Those are at least my thoughts on two approaches. They key distinguishing point is that the first set believes they have something of absolute worth they need to convince the party of whereas the second set is making a calculation of how much the organism knowing that or being convinced of that matters versus the status quo (because the change is of relative value).

  • Nice one! I like the part of including the probability of being wrong in the calculation. In my (now moot answer) I set it to zero, but I can see your point.
    – Einer
    Commented Oct 5, 2014 at 16:34
  • This answer does not incorporate the idea of "on his/her deathbed" -- it's at least plausible that one's critical faculties (cognitive agency) are compromised in these situations, and thus the attempt at deathbed conversion might be tainted.
    – Dave
    Commented Oct 6, 2014 at 13:23
  • I'm not sure why it would matter that it is "tainted" or rather that is resolved by the following proof by dilemma. Either "tainted" (i.e. impure situation) disqualifies the act and eviscerates the idea of going for a deathbed viewpoint change OR "tainted" does not disqualify the act and thus does not qualify the act. The dilemma repeats in the calculations of the second half -- degree of taintedness and degree of impact of this merely make the calculation more complicated.
    – virmaior
    Commented Oct 6, 2014 at 14:01
  • It matters because it makes the calculation more complicated. Maybe I was too brusque; my intent was to point out that incorporating this feature into your answer would (imho) make it stronger.
    – Dave
    Commented Oct 6, 2014 at 19:43
  • I think the concern actually self dissipates or rather it turns out to be mostly an external concern that's the main reason why I'm a little resistant to adding it, because it's mostly something we would object to from the outside rather than a material element in anyone's own moral calculus.
    – virmaior
    Commented Oct 7, 2014 at 0:01

As an older person (death haunts you more as you get older) I can tell you that the last person one wants on their deathbed is some crazy person who thinks they are going to save you - it is not only very unethical, it is immoral. I have been with people at their deathbed and shortly before their deathbed. If you want to do anything, just tell them to make peace with their God, or pray to your own God silently on their behalf. They gather their own strength and peace of mind from your silent prayer.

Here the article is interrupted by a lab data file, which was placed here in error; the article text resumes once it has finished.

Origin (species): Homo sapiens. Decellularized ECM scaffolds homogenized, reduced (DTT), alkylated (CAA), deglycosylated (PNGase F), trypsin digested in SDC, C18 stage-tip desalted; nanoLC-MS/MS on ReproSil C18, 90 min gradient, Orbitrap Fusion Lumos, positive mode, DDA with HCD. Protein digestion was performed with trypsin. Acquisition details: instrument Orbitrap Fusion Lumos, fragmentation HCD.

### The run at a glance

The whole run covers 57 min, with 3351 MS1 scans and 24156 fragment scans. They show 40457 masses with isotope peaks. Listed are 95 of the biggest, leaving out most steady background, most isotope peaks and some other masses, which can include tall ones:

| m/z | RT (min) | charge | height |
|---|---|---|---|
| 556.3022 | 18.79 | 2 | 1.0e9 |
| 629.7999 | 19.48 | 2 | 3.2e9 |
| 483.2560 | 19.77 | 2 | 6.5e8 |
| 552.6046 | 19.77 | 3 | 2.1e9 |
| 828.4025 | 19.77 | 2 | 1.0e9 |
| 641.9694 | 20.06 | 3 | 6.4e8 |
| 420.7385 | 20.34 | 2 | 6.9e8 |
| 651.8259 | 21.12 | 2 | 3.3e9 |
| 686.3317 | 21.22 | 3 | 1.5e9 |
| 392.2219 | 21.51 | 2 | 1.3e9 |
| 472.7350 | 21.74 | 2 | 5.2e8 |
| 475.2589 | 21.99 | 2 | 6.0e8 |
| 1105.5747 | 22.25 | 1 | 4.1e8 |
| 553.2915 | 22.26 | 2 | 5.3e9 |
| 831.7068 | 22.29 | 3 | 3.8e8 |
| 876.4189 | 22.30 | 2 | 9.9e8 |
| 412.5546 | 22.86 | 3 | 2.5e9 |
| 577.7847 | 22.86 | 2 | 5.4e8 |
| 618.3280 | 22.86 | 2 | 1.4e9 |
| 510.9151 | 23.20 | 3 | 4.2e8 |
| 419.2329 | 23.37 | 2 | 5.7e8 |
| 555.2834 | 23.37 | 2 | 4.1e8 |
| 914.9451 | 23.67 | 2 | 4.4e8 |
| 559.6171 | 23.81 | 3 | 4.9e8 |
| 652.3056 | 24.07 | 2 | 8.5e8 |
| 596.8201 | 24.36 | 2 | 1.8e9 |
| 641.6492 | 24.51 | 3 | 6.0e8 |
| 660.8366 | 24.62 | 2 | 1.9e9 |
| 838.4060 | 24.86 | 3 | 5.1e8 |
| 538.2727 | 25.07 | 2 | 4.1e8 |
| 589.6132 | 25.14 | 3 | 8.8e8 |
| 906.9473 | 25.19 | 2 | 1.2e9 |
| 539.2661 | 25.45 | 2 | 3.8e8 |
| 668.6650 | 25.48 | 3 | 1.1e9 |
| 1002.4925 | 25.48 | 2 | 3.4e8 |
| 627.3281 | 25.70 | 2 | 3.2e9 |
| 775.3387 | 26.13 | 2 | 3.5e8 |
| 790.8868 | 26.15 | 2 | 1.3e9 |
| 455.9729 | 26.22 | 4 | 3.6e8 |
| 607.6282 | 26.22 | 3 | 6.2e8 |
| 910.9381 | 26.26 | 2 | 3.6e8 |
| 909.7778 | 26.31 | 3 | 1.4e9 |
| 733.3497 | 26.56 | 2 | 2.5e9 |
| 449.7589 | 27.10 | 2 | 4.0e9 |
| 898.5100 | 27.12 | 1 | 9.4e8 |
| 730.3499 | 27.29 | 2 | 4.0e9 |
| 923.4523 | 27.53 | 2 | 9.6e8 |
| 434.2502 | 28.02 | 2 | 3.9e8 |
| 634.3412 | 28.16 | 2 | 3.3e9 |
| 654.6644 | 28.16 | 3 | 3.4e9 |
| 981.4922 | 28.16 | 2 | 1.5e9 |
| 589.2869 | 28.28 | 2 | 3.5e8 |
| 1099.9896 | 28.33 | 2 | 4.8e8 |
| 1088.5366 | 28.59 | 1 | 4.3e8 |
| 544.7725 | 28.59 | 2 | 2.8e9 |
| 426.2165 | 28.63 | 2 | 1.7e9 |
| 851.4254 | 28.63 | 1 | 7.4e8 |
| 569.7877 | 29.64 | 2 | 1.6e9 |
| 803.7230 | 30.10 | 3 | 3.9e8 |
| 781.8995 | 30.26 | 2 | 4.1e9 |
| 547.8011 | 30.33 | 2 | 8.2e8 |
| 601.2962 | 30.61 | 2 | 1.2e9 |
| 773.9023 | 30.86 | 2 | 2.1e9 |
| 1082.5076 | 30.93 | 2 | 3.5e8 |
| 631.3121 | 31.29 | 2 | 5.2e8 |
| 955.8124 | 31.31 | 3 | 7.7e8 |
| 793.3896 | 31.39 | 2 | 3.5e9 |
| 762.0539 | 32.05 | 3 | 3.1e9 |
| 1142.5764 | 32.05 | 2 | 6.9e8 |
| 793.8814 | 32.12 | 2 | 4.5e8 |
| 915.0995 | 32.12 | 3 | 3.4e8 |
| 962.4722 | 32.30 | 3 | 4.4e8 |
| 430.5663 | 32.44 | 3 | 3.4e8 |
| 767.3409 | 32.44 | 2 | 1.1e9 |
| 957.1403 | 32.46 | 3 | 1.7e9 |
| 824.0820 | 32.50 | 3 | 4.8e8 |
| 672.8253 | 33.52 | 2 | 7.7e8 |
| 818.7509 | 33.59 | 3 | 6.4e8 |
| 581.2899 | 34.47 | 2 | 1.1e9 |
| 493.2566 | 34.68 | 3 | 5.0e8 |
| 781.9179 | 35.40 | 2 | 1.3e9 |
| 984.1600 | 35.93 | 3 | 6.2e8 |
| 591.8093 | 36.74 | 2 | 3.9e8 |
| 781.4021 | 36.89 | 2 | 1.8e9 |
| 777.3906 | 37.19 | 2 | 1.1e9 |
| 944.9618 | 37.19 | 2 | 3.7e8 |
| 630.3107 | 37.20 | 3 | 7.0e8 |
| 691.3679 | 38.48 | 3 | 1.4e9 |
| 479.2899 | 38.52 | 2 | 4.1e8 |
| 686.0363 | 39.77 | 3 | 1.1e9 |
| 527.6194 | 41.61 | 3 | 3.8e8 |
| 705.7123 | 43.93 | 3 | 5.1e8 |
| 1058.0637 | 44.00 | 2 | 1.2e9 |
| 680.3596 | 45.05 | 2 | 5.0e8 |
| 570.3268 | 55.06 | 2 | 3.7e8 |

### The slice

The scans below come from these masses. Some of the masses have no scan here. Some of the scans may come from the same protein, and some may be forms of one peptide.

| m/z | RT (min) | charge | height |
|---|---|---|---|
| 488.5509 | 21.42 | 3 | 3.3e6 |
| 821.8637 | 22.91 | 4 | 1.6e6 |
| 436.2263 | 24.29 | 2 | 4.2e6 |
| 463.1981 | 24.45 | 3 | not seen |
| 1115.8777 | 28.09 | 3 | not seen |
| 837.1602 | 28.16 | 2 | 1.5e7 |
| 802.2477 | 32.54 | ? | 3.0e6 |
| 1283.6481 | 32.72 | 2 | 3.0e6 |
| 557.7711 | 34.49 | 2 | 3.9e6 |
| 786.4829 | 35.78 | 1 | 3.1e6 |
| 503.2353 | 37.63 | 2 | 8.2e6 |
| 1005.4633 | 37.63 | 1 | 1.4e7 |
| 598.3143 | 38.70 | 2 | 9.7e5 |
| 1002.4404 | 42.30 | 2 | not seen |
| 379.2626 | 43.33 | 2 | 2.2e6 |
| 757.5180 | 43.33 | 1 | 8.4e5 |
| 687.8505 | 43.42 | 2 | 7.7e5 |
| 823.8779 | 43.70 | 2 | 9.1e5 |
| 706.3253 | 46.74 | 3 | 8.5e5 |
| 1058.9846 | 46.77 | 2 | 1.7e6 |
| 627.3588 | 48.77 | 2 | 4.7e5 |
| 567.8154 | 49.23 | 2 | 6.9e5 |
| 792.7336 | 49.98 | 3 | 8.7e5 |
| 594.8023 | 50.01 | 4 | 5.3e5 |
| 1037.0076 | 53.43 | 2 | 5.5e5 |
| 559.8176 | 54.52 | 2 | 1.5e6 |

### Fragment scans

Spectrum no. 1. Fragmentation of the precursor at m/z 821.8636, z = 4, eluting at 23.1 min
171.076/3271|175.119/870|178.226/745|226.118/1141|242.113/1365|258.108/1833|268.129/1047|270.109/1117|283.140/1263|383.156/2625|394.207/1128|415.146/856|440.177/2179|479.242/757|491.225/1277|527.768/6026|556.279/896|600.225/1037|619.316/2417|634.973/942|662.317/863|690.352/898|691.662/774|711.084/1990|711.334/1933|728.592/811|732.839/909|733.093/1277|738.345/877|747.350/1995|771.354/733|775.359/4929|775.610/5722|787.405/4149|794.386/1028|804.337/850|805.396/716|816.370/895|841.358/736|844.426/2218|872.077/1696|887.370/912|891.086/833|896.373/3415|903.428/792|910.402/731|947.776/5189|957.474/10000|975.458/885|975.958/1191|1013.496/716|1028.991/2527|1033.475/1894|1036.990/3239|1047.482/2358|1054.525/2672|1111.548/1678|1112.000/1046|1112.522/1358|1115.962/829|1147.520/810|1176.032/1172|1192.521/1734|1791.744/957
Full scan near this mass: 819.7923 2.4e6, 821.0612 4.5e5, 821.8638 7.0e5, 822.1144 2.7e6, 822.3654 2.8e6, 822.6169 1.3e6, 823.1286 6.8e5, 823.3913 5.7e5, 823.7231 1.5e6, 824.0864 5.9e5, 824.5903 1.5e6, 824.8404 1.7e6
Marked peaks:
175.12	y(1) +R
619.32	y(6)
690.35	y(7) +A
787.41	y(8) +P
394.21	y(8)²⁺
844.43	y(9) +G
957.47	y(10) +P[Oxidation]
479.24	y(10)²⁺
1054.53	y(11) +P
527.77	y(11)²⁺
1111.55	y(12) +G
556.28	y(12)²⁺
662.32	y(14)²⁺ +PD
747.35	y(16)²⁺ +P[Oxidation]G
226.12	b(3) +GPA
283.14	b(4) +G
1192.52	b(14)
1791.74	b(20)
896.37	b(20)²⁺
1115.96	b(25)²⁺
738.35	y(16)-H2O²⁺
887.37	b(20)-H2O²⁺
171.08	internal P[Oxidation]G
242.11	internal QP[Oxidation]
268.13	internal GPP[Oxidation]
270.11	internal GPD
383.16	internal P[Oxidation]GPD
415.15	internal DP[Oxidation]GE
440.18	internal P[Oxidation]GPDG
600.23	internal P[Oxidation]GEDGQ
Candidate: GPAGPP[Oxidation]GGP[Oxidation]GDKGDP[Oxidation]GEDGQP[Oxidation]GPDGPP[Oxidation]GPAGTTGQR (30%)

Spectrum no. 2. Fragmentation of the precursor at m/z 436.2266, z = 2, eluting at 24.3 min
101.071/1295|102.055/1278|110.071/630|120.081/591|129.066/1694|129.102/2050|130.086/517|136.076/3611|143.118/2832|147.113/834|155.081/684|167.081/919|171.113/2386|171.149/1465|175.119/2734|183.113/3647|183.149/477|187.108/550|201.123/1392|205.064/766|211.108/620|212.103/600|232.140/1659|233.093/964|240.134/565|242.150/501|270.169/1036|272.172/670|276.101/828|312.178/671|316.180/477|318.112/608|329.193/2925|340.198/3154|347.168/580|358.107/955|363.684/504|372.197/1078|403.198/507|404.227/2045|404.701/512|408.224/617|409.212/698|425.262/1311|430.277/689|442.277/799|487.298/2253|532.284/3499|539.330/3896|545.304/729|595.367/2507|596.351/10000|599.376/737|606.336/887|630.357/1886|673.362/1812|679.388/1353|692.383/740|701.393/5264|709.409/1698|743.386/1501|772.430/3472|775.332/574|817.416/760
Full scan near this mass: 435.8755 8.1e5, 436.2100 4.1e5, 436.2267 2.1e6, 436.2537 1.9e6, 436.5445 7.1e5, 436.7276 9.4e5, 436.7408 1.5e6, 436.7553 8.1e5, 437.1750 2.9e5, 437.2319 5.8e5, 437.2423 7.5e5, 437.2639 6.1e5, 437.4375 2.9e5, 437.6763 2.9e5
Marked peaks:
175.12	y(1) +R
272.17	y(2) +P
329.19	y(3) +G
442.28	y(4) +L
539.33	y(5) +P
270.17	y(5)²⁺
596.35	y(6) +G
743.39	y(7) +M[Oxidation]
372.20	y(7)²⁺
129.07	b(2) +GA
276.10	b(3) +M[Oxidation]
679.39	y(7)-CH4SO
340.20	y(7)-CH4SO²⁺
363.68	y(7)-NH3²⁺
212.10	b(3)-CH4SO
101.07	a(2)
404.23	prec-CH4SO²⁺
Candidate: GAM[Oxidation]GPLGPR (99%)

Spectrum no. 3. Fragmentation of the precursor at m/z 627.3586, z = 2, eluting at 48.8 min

A Jew, a Christian and a Muslim walk into a restaurant....

... and find someone dying on the floor.

You see the problem straight away - if you have a one-on-one situation, then I can see that your question seems debatable. But there's more than one faith and many will insist they're exclusively the one to go for. Incidentally I'm not really changing the question here because in your case there are two people, potentially of their own differing faith. Who'se to say the dying person doesn't convert the well one's mind ?

Also the 'close to death' part is only just relevant, in that it lends gravity to the situation, but the same question applies to well people who aren't so close to death.

I'd say the ethics are in a sense subjective: From each individual's point of view (the ones doing the persuading), they think they're doing the 'right thing' by persuading the dying person to go with their faith, for example to save them from hell (or equivalent). This assumes that these people put this notion of saving someone from the 'wrong faith' above the ethical ranking of allowing someone to be what they are.